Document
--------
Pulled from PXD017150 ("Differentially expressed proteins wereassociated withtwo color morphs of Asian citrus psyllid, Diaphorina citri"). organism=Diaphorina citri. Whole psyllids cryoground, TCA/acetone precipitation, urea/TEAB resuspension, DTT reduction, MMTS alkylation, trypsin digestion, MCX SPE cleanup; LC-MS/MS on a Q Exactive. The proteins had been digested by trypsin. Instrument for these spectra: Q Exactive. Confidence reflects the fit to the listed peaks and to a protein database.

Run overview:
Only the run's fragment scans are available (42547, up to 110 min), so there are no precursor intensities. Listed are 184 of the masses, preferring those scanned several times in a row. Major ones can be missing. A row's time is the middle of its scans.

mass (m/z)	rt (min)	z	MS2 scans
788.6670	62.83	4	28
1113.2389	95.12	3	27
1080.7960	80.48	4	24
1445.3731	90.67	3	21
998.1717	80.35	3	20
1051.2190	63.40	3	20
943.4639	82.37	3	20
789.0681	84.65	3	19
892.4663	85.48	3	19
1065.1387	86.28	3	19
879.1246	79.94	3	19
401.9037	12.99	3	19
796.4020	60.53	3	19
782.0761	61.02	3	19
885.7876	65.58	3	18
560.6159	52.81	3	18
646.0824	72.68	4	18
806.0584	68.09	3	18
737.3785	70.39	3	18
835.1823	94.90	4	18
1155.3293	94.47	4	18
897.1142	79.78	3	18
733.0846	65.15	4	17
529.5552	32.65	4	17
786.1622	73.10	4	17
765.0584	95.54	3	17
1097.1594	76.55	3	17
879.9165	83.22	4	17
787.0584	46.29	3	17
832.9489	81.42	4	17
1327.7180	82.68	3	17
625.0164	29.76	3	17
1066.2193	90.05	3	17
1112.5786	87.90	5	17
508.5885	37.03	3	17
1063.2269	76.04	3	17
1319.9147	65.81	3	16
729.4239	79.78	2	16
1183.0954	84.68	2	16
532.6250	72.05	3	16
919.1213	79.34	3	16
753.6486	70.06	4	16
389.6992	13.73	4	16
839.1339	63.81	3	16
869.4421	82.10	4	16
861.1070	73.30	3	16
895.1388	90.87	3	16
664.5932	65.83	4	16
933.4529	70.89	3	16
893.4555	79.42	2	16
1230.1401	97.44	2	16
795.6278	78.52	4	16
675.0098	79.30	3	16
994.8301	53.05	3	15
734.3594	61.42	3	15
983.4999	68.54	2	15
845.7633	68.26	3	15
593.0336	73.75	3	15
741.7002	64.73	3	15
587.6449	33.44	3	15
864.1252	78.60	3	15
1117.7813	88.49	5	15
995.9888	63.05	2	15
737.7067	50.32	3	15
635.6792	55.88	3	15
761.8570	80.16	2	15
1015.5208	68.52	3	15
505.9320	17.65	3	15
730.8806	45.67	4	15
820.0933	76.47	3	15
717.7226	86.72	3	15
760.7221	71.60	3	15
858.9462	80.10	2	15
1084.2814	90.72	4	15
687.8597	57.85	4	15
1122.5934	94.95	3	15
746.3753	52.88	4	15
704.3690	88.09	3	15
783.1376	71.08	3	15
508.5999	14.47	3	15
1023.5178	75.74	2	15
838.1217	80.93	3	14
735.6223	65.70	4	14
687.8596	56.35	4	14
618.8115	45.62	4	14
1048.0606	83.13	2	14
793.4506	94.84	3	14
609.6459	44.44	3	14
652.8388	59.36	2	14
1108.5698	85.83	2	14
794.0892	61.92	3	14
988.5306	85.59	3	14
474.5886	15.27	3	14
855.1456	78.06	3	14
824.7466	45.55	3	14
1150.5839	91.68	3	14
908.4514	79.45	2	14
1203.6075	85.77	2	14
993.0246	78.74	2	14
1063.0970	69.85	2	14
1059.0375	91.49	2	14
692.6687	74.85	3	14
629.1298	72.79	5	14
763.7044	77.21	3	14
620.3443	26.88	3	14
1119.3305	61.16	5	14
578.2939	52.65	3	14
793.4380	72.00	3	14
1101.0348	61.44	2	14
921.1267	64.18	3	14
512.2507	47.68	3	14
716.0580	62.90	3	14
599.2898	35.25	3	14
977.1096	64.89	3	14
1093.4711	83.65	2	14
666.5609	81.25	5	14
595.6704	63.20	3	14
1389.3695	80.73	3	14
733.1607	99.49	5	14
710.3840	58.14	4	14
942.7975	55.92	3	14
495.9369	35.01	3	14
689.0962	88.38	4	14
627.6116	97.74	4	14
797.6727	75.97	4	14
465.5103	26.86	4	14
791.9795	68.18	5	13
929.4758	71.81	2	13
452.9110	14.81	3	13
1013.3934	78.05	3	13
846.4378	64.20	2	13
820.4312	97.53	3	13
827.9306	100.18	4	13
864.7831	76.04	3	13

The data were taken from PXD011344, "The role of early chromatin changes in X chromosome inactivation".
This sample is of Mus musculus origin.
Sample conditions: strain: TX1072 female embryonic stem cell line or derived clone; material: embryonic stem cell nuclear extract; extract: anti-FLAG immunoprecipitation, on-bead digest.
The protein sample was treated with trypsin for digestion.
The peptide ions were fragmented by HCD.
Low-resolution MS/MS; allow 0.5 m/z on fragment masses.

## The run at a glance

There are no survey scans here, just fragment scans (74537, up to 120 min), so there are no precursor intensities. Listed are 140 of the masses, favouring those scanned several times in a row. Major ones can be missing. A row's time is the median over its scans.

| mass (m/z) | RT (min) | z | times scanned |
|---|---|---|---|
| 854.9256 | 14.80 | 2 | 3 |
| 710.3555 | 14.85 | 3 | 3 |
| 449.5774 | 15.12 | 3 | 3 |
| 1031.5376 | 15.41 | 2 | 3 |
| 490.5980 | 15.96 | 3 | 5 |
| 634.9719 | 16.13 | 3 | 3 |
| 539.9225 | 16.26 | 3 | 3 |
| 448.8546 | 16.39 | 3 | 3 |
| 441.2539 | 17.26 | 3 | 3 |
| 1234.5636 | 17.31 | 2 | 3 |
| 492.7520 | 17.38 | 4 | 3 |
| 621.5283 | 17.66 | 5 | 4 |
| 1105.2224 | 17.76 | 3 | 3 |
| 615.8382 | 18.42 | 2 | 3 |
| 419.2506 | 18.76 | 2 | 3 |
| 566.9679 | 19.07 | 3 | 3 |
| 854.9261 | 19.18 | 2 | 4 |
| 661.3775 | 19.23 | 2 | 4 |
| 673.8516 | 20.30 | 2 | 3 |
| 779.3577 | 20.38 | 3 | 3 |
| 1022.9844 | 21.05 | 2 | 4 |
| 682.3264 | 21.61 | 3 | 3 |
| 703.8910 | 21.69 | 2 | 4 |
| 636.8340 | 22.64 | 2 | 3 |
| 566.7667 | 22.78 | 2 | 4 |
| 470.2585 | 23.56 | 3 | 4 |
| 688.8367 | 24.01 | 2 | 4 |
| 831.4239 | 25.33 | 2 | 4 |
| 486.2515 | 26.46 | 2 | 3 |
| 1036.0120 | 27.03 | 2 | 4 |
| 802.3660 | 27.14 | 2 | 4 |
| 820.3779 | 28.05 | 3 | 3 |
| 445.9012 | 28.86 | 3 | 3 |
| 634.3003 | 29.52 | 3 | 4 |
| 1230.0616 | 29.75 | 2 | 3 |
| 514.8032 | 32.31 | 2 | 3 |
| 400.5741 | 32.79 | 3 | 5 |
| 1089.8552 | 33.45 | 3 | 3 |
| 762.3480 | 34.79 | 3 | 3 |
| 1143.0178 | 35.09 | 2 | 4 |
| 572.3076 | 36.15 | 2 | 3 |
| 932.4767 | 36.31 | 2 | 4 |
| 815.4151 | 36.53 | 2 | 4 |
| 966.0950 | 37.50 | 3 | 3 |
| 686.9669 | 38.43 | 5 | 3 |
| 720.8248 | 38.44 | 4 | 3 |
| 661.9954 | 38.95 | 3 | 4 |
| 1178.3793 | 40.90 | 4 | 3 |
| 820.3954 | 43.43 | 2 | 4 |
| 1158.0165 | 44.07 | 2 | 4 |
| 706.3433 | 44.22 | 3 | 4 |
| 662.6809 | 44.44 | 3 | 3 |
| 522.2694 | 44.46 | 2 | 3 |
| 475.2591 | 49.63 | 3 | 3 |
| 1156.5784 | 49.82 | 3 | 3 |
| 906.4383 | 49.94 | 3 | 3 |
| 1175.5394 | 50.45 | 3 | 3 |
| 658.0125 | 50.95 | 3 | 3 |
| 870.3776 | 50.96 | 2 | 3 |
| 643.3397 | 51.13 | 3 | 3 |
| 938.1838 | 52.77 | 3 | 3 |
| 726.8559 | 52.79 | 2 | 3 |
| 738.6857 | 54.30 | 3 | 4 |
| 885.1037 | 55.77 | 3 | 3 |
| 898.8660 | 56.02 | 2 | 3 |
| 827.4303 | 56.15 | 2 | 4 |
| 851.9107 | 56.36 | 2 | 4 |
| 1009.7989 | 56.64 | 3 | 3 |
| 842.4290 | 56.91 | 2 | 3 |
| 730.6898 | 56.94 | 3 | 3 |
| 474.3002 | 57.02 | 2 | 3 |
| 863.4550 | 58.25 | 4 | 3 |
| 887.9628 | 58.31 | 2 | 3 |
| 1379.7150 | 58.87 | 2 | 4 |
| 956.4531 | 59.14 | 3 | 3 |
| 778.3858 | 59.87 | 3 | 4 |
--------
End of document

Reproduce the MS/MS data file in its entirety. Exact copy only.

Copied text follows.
Pulled from PXD017150 ("Differentially expressed proteins wereassociated withtwo color morphs of Asian citrus psyllid, Diaphorina citri"). organism=Diaphorina citri. Whole psyllids cryoground, TCA/acetone precipitation, urea/TEAB resuspension, DTT reduction, MMTS alkylation, trypsin digestion, MCX SPE cleanup; LC-MS/MS on a Q Exactive. The proteins had been digested by trypsin. Instrument for these spectra: Q Exactive. Confidence reflects the fit to the listed peaks and to a protein database.

Run overview:
Only the run's fragment scans are available (42547, up to 110 min), so there are no precursor intensities. Listed are 184 of the masses, preferring those scanned several times in a row. Major ones can be missing. A row's time is the middle of its scans.

mass (m/z)	rt (min)	z	MS2 scans
788.6670	62.83	4	28
1113.2389	95.12	3	27
1080.7960	80.48	4	24
1445.3731	90.67	3	21
998.1717	80.35	3	20
1051.2190	63.40	3	20
943.4639	82.37	3	20
789.0681	84.65	3	19
892.4663	85.48	3	19
1065.1387	86.28	3	19
879.1246	79.94	3	19
401.9037	12.99	3	19
796.4020	60.53	3	19
782.0761	61.02	3	19
885.7876	65.58	3	18
560.6159	52.81	3	18
646.0824	72.68	4	18
806.0584	68.09	3	18
737.3785	70.39	3	18
835.1823	94.90	4	18
1155.3293	94.47	4	18
897.1142	79.78	3	18
733.0846	65.15	4	17
529.5552	32.65	4	17
786.1622	73.10	4	17
765.0584	95.54	3	17
1097.1594	76.55	3	17
879.9165	83.22	4	17
787.0584	46.29	3	17
832.9489	81.42	4	17
1327.7180	82.68	3	17
625.0164	29.76	3	17
1066.2193	90.05	3	17
1112.5786	87.90	5	17
508.5885	37.03	3	17
1063.2269	76.04	3	17
1319.9147	65.81	3	16
729.4239	79.78	2	16
1183.0954	84.68	2	16
532.6250	72.05	3	16
919.1213	79.34	3	16
753.6486	70.06	4	16
389.6992	13.73	4	16
839.1339	63.81	3	16
869.4421	82.10	4	16
861.1070	73.30	3	16
895.1388	90.87	3	16
664.5932	65.83	4	16
933.4529	70.89	3	16
893.4555	79.42	2	16
1230.1401	97.44	2	16
795.6278	78.52	4	16
675.0098	79.30	3	16
994.8301	53.05	3	15
734.3594	61.42	3	15
983.4999	68.54	2	15
845.7633	68.26	3	15
593.0336	73.75	3	15
741.7002	64.73	3	15
587.6449	33.44	3	15
864.1252	78.60	3	15
1117.7813	88.49	5	15
995.9888	63.05	2	15
737.7067	50.32	3	15
635.6792	55.88	3	15
761.8570	80.16	2	15
1015.5208	68.52	3	15
505.9320	17.65	3	15
730.8806	45.67	4	15
820.0933	76.47	3	15
717.7226	86.72	3	15
760.7221	71.60	3	15
858.9462	80.10	2	15
1084.2814	90.72	4	15
687.8597	57.85	4	15
1122.5934	94.95	3	15
746.3753	52.88	4	15
704.3690	88.09	3	15
783.1376	71.08	3	15
508.5999	14.47	3	15
1023.5178	75.74	2	15
838.1217	80.93	3	14
735.6223	65.70	4	14
687.8596	56.35	4	14
618.8115	45.62	4	14
1048.0606	83.13	2	14
793.4506	94.84	3	14
609.6459	44.44	3	14
652.8388	59.36	2	14
1108.5698	85.83	2	14
794.0892	61.92	3	14
988.5306	85.59	3	14
474.5886	15.27	3	14
855.1456	78.06	3	14
824.7466	45.55	3	14
1150.5839	91.68	3	14
908.4514	79.45	2	14
1203.6075	85.77	2	14
993.0246	78.74	2	14
1063.0970	69.85	2	14
1059.0375	91.49	2	14
692.6687	74.85	3	14
629.1298	72.79	5	14
763.7044	77.21	3	14
620.3443	26.88	3	14
1119.3305	61.16	5	14
578.2939	52.65	3	14
793.4380	72.00	3	14
1101.0348	61.44	2	14
921.1267	64.18	3	14
512.2507	47.68	3	14
716.0580	62.90	3	14
599.2898	35.25	3	14
977.1096	64.89	3	14
1093.4711	83.65	2	14
666.5609	81.25	5	14
595.6704	63.20	3	14
1389.3695	80.73	3	14
733.1607	99.49	5	14
710.3840	58.14	4	14
942.7975	55.92	3	14
495.9369	35.01	3	14
689.0962	88.38	4	14
627.6116	97.74	4	14
797.6727	75.97	4	14
465.5103	26.86	4	14
791.9795	68.18	5	13
929.4758	71.81	2	13
452.9110	14.81	3	13
1013.3934	78.05	3	13
846.4378	64.20	2	13
820.4312	97.53	3	13
827.9306	100.18	4	13
864.7831	76.04	3	13

The data were taken from PXD011344, "The role of early chromatin changes in X chromosome inactivation".
This sample is of Mus musculus origin.
Sample conditions: strain: TX1072 female embryonic stem cell line or derived clone; material: embryonic stem cell nuclear extract; extract: anti-FLAG immunoprecipitation, on-bead digest.
The protein sample was treated with trypsin for digestion.
The peptide ions were fragmented by HCD.
Low-resolution MS/MS; allow 0.5 m/z on fragment masses.

## The run at a glance

There are no survey scans here, just fragment scans (74537, up to 120 min), so there are no precursor intensities. Listed are 140 of the masses, favouring those scanned several times in a row. Major ones can be missing. A row's time is the median over its scans.

| mass (m/z) | RT (min) | z | times scanned |
|---|---|---|---|
| 854.9256 | 14.80 | 2 | 3 |
| 710.3555 | 14.85 | 3 | 3 |
| 449.5774 | 15.12 | 3 | 3 |
| 1031.5376 | 15.41 | 2 | 3 |
| 490.5980 | 15.96 | 3 | 5 |
| 634.9719 | 16.13 | 3 | 3 |
| 539.9225 | 16.26 | 3 | 3 |
| 448.8546 | 16.39 | 3 | 3 |
| 441.2539 | 17.26 | 3 | 3 |
| 1234.5636 | 17.31 | 2 | 3 |
| 492.7520 | 17.38 | 4 | 3 |
| 621.5283 | 17.66 | 5 | 4 |
| 1105.2224 | 17.76 | 3 | 3 |
| 615.8382 | 18.42 | 2 | 3 |
| 419.2506 | 18.76 | 2 | 3 |
| 566.9679 | 19.07 | 3 | 3 |
| 854.9261 | 19.18 | 2 | 4 |
| 661.3775 | 19.23 | 2 | 4 |
| 673.8516 | 20.30 | 2 | 3 |
| 779.3577 | 20.38 | 3 | 3 |
| 1022.9844 | 21.05 | 2 | 4 |
| 682.3264 | 21.61 | 3 | 3 |
| 703.8910 | 21.69 | 2 | 4 |
| 636.8340 | 22.64 | 2 | 3 |
| 566.7667 | 22.78 | 2 | 4 |
| 470.2585 | 23.56 | 3 | 4 |
| 688.8367 | 24.01 | 2 | 4 |
| 831.4239 | 25.33 | 2 | 4 |
| 486.2515 | 26.46 | 2 | 3 |
| 1036.0120 | 27.03 | 2 | 4 |
| 802.3660 | 27.14 | 2 | 4 |
| 820.3779 | 28.05 | 3 | 3 |
| 445.9012 | 28.86 | 3 | 3 |
| 634.3003 | 29.52 | 3 | 4 |
| 1230.0616 | 29.75 | 2 | 3 |
| 514.8032 | 32.31 | 2 | 3 |
| 400.5741 | 32.79 | 3 | 5 |
| 1089.8552 | 33.45 | 3 | 3 |
| 762.3480 | 34.79 | 3 | 3 |
| 1143.0178 | 35.09 | 2 | 4 |
| 572.3076 | 36.15 | 2 | 3 |
| 932.4767 | 36.31 | 2 | 4 |
| 815.4151 | 36.53 | 2 | 4 |
| 966.0950 | 37.50 | 3 | 3 |
| 686.9669 | 38.43 | 5 | 3 |
| 720.8248 | 38.44 | 4 | 3 |
| 661.9954 | 38.95 | 3 | 4 |
| 1178.3793 | 40.90 | 4 | 3 |
| 820.3954 | 43.43 | 2 | 4 |
| 1158.0165 | 44.07 | 2 | 4 |
| 706.3433 | 44.22 | 3 | 4 |
| 662.6809 | 44.44 | 3 | 3 |
| 522.2694 | 44.46 | 2 | 3 |
| 475.2591 | 49.63 | 3 | 3 |
| 1156.5784 | 49.82 | 3 | 3 |
| 906.4383 | 49.94 | 3 | 3 |
| 1175.5394 | 50.45 | 3 | 3 |
| 658.0125 | 50.95 | 3 | 3 |
| 870.3776 | 50.96 | 2 | 3 |
| 643.3397 | 51.13 | 3 | 3 |
| 938.1838 | 52.77 | 3 | 3 |
| 726.8559 | 52.79 | 2 | 3 |
| 738.6857 | 54.30 | 3 | 4 |
| 885.1037 | 55.77 | 3 | 3 |
| 898.8660 | 56.02 | 2 | 3 |
| 827.4303 | 56.15 | 2 | 4 |
| 851.9107 | 56.36 | 2 | 4 |
| 1009.7989 | 56.64 | 3 | 3 |
| 842.4290 | 56.91 | 2 | 3 |
| 730.6898 | 56.94 | 3 | 3 |
| 474.3002 | 57.02 | 2 | 3 |
| 863.4550 | 58.25 | 4 | 3 |
| 887.9628 | 58.31 | 2 | 3 |
| 1379.7150 | 58.87 | 2 | 4 |
| 956.4531 | 59.14 | 3 | 3 |
| 778.3858 | 59.87 | 3 | 4 |